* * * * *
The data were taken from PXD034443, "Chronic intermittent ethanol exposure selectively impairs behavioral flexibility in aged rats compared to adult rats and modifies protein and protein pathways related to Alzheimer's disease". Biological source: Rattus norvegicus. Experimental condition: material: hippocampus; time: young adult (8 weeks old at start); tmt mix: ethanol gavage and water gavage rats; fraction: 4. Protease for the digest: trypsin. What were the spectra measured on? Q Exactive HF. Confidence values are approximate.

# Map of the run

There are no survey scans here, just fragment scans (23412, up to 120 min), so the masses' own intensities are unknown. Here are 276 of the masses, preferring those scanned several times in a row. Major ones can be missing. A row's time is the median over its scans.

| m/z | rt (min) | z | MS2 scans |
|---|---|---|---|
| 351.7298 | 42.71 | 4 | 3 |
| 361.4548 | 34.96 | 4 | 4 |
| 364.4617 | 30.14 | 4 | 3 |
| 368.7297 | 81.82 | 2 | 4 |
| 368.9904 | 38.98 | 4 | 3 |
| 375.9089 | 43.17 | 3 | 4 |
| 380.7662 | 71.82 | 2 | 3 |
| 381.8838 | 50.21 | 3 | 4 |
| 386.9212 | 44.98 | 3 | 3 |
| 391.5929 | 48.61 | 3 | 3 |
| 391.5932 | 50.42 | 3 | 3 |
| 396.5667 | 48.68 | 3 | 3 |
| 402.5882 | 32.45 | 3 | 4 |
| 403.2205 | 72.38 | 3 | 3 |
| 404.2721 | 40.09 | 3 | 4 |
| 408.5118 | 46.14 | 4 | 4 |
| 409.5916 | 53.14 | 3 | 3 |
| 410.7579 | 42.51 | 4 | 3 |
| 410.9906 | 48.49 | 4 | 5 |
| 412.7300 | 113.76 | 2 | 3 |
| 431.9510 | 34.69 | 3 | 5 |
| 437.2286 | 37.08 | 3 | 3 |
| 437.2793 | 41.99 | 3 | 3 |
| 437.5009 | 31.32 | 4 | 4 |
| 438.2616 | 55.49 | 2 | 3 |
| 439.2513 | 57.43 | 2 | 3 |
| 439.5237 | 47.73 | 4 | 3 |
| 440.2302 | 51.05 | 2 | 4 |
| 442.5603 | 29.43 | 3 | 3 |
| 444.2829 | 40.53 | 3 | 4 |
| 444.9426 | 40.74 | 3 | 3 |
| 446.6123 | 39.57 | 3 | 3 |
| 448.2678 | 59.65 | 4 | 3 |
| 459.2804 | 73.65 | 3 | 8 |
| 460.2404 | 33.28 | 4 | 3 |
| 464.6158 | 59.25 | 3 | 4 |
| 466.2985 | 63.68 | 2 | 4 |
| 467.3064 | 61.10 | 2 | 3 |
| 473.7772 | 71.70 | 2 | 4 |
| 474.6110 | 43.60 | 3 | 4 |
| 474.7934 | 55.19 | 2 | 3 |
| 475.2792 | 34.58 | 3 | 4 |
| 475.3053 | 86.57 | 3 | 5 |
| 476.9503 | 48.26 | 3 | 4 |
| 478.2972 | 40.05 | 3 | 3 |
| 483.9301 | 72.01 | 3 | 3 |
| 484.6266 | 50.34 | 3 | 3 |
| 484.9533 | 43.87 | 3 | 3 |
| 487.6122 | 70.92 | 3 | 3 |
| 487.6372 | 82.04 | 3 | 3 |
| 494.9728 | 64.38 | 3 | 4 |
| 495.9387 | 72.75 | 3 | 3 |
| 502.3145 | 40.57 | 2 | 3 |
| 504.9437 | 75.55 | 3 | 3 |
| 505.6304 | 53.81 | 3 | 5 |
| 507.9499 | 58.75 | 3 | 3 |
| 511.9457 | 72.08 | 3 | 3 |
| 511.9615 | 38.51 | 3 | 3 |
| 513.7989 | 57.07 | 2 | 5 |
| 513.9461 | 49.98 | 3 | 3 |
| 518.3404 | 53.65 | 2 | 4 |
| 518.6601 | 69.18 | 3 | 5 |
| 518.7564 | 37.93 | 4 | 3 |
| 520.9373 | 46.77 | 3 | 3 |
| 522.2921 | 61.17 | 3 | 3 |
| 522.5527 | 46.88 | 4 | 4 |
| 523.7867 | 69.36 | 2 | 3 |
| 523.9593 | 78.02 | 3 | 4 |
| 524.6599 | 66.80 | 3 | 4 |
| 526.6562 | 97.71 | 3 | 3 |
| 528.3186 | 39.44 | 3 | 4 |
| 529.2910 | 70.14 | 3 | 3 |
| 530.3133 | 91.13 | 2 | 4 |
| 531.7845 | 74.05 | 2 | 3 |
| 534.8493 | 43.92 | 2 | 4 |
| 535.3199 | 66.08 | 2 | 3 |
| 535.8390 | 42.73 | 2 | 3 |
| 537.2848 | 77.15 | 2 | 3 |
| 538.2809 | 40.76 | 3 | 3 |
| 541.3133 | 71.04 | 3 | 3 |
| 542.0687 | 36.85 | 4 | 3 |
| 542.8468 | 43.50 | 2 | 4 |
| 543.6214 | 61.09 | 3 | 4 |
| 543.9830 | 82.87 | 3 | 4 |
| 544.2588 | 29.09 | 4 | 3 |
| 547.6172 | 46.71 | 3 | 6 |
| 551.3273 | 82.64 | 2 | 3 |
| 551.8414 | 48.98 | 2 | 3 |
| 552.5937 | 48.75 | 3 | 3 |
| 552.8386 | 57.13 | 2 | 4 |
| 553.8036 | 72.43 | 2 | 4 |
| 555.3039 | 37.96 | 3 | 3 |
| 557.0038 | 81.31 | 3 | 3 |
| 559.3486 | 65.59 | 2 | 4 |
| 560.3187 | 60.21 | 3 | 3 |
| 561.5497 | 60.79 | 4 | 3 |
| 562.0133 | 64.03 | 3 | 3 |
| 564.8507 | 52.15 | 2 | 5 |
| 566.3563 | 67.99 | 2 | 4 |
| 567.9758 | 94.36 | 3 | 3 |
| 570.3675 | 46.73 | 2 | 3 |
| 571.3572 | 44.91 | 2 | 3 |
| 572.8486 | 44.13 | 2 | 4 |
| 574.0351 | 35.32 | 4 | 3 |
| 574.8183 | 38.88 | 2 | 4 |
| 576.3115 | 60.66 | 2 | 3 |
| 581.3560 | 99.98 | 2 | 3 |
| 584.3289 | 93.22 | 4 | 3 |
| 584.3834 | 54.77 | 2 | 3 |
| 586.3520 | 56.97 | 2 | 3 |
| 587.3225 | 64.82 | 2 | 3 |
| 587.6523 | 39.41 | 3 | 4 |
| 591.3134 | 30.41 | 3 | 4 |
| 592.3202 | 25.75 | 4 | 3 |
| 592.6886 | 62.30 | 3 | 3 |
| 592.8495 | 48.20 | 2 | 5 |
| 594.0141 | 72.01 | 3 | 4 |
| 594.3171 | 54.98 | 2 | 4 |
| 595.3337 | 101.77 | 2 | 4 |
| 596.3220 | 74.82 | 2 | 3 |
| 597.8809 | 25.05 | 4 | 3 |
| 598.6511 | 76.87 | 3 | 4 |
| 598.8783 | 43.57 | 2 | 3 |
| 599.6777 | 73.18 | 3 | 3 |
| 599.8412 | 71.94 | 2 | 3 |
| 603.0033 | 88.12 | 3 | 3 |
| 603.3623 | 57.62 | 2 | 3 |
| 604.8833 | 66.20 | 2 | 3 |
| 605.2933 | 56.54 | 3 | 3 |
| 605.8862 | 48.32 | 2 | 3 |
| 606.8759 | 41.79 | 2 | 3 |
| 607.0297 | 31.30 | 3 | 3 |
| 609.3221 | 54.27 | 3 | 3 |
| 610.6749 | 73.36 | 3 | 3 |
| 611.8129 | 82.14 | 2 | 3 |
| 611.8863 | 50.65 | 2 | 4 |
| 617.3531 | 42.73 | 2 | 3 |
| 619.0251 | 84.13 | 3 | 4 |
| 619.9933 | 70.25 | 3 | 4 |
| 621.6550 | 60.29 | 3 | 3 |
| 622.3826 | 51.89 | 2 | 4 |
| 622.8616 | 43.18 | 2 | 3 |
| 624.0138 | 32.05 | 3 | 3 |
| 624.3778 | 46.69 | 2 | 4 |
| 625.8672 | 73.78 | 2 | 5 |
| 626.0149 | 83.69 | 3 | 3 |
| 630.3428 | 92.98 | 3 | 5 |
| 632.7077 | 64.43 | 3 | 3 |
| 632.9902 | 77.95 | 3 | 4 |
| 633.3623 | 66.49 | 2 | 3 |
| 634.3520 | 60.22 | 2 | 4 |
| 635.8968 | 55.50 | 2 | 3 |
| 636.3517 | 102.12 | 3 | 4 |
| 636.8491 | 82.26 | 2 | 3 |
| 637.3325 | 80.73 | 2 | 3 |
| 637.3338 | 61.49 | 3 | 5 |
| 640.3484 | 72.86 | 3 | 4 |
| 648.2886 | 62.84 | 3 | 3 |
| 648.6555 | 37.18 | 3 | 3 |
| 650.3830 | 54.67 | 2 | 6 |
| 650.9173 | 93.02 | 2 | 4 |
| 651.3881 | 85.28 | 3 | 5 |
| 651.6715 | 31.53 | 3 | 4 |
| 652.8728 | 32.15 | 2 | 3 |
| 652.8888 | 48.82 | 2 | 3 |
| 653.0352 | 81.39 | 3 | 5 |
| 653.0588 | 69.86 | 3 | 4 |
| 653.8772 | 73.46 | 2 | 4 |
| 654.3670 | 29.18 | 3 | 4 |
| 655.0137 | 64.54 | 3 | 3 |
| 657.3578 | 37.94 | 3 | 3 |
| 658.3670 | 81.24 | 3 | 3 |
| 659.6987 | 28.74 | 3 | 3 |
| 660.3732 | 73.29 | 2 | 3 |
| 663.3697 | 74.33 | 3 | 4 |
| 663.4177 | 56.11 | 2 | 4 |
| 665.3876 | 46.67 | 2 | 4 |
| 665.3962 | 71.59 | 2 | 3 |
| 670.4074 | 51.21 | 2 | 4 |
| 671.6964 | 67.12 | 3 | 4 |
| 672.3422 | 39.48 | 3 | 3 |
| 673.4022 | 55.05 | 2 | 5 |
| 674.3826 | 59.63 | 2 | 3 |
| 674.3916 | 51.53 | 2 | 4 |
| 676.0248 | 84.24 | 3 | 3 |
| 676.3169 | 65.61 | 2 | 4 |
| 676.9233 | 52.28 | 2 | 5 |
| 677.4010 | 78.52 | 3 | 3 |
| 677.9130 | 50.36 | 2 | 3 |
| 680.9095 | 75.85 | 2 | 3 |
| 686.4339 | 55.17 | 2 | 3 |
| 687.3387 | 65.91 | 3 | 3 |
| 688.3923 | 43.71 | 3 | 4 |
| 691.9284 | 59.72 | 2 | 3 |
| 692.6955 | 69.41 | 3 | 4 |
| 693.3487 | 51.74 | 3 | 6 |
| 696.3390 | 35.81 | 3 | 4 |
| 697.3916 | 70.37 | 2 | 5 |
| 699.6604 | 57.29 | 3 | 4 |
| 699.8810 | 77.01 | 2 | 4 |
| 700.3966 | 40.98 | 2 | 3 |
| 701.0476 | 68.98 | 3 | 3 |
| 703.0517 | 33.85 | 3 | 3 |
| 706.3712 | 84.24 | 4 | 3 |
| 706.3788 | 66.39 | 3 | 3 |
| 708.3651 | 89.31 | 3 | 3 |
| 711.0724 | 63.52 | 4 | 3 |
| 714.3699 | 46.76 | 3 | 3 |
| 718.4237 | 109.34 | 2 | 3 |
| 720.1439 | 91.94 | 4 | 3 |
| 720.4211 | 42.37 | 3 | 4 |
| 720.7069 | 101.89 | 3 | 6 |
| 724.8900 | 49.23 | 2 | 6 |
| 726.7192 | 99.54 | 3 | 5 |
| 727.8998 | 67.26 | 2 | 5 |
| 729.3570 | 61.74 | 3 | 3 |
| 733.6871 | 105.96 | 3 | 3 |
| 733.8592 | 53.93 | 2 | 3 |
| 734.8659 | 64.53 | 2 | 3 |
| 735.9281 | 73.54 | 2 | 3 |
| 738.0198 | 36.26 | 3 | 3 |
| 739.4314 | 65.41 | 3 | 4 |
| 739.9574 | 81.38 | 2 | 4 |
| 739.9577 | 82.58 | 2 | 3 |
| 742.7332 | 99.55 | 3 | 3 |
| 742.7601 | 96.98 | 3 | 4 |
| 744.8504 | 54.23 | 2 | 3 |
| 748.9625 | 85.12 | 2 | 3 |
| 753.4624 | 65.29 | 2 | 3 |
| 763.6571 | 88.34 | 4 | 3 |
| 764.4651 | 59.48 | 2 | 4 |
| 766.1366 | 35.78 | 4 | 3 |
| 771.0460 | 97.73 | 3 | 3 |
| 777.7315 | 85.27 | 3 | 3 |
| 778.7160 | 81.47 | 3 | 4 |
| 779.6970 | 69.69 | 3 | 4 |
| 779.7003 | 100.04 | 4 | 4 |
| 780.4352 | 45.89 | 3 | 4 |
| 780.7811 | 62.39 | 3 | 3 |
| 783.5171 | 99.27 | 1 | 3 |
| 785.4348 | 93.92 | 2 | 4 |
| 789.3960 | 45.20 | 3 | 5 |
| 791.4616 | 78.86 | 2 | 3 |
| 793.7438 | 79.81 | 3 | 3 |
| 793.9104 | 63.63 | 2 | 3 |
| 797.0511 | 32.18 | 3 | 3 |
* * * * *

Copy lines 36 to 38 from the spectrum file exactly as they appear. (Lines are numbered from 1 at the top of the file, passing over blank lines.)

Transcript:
| 444.9426 | 40.74 | 3 | 3 |
| 446.6123 | 39.57 | 3 | 3 |
| 448.2678 | 59.65 | 4 | 3 |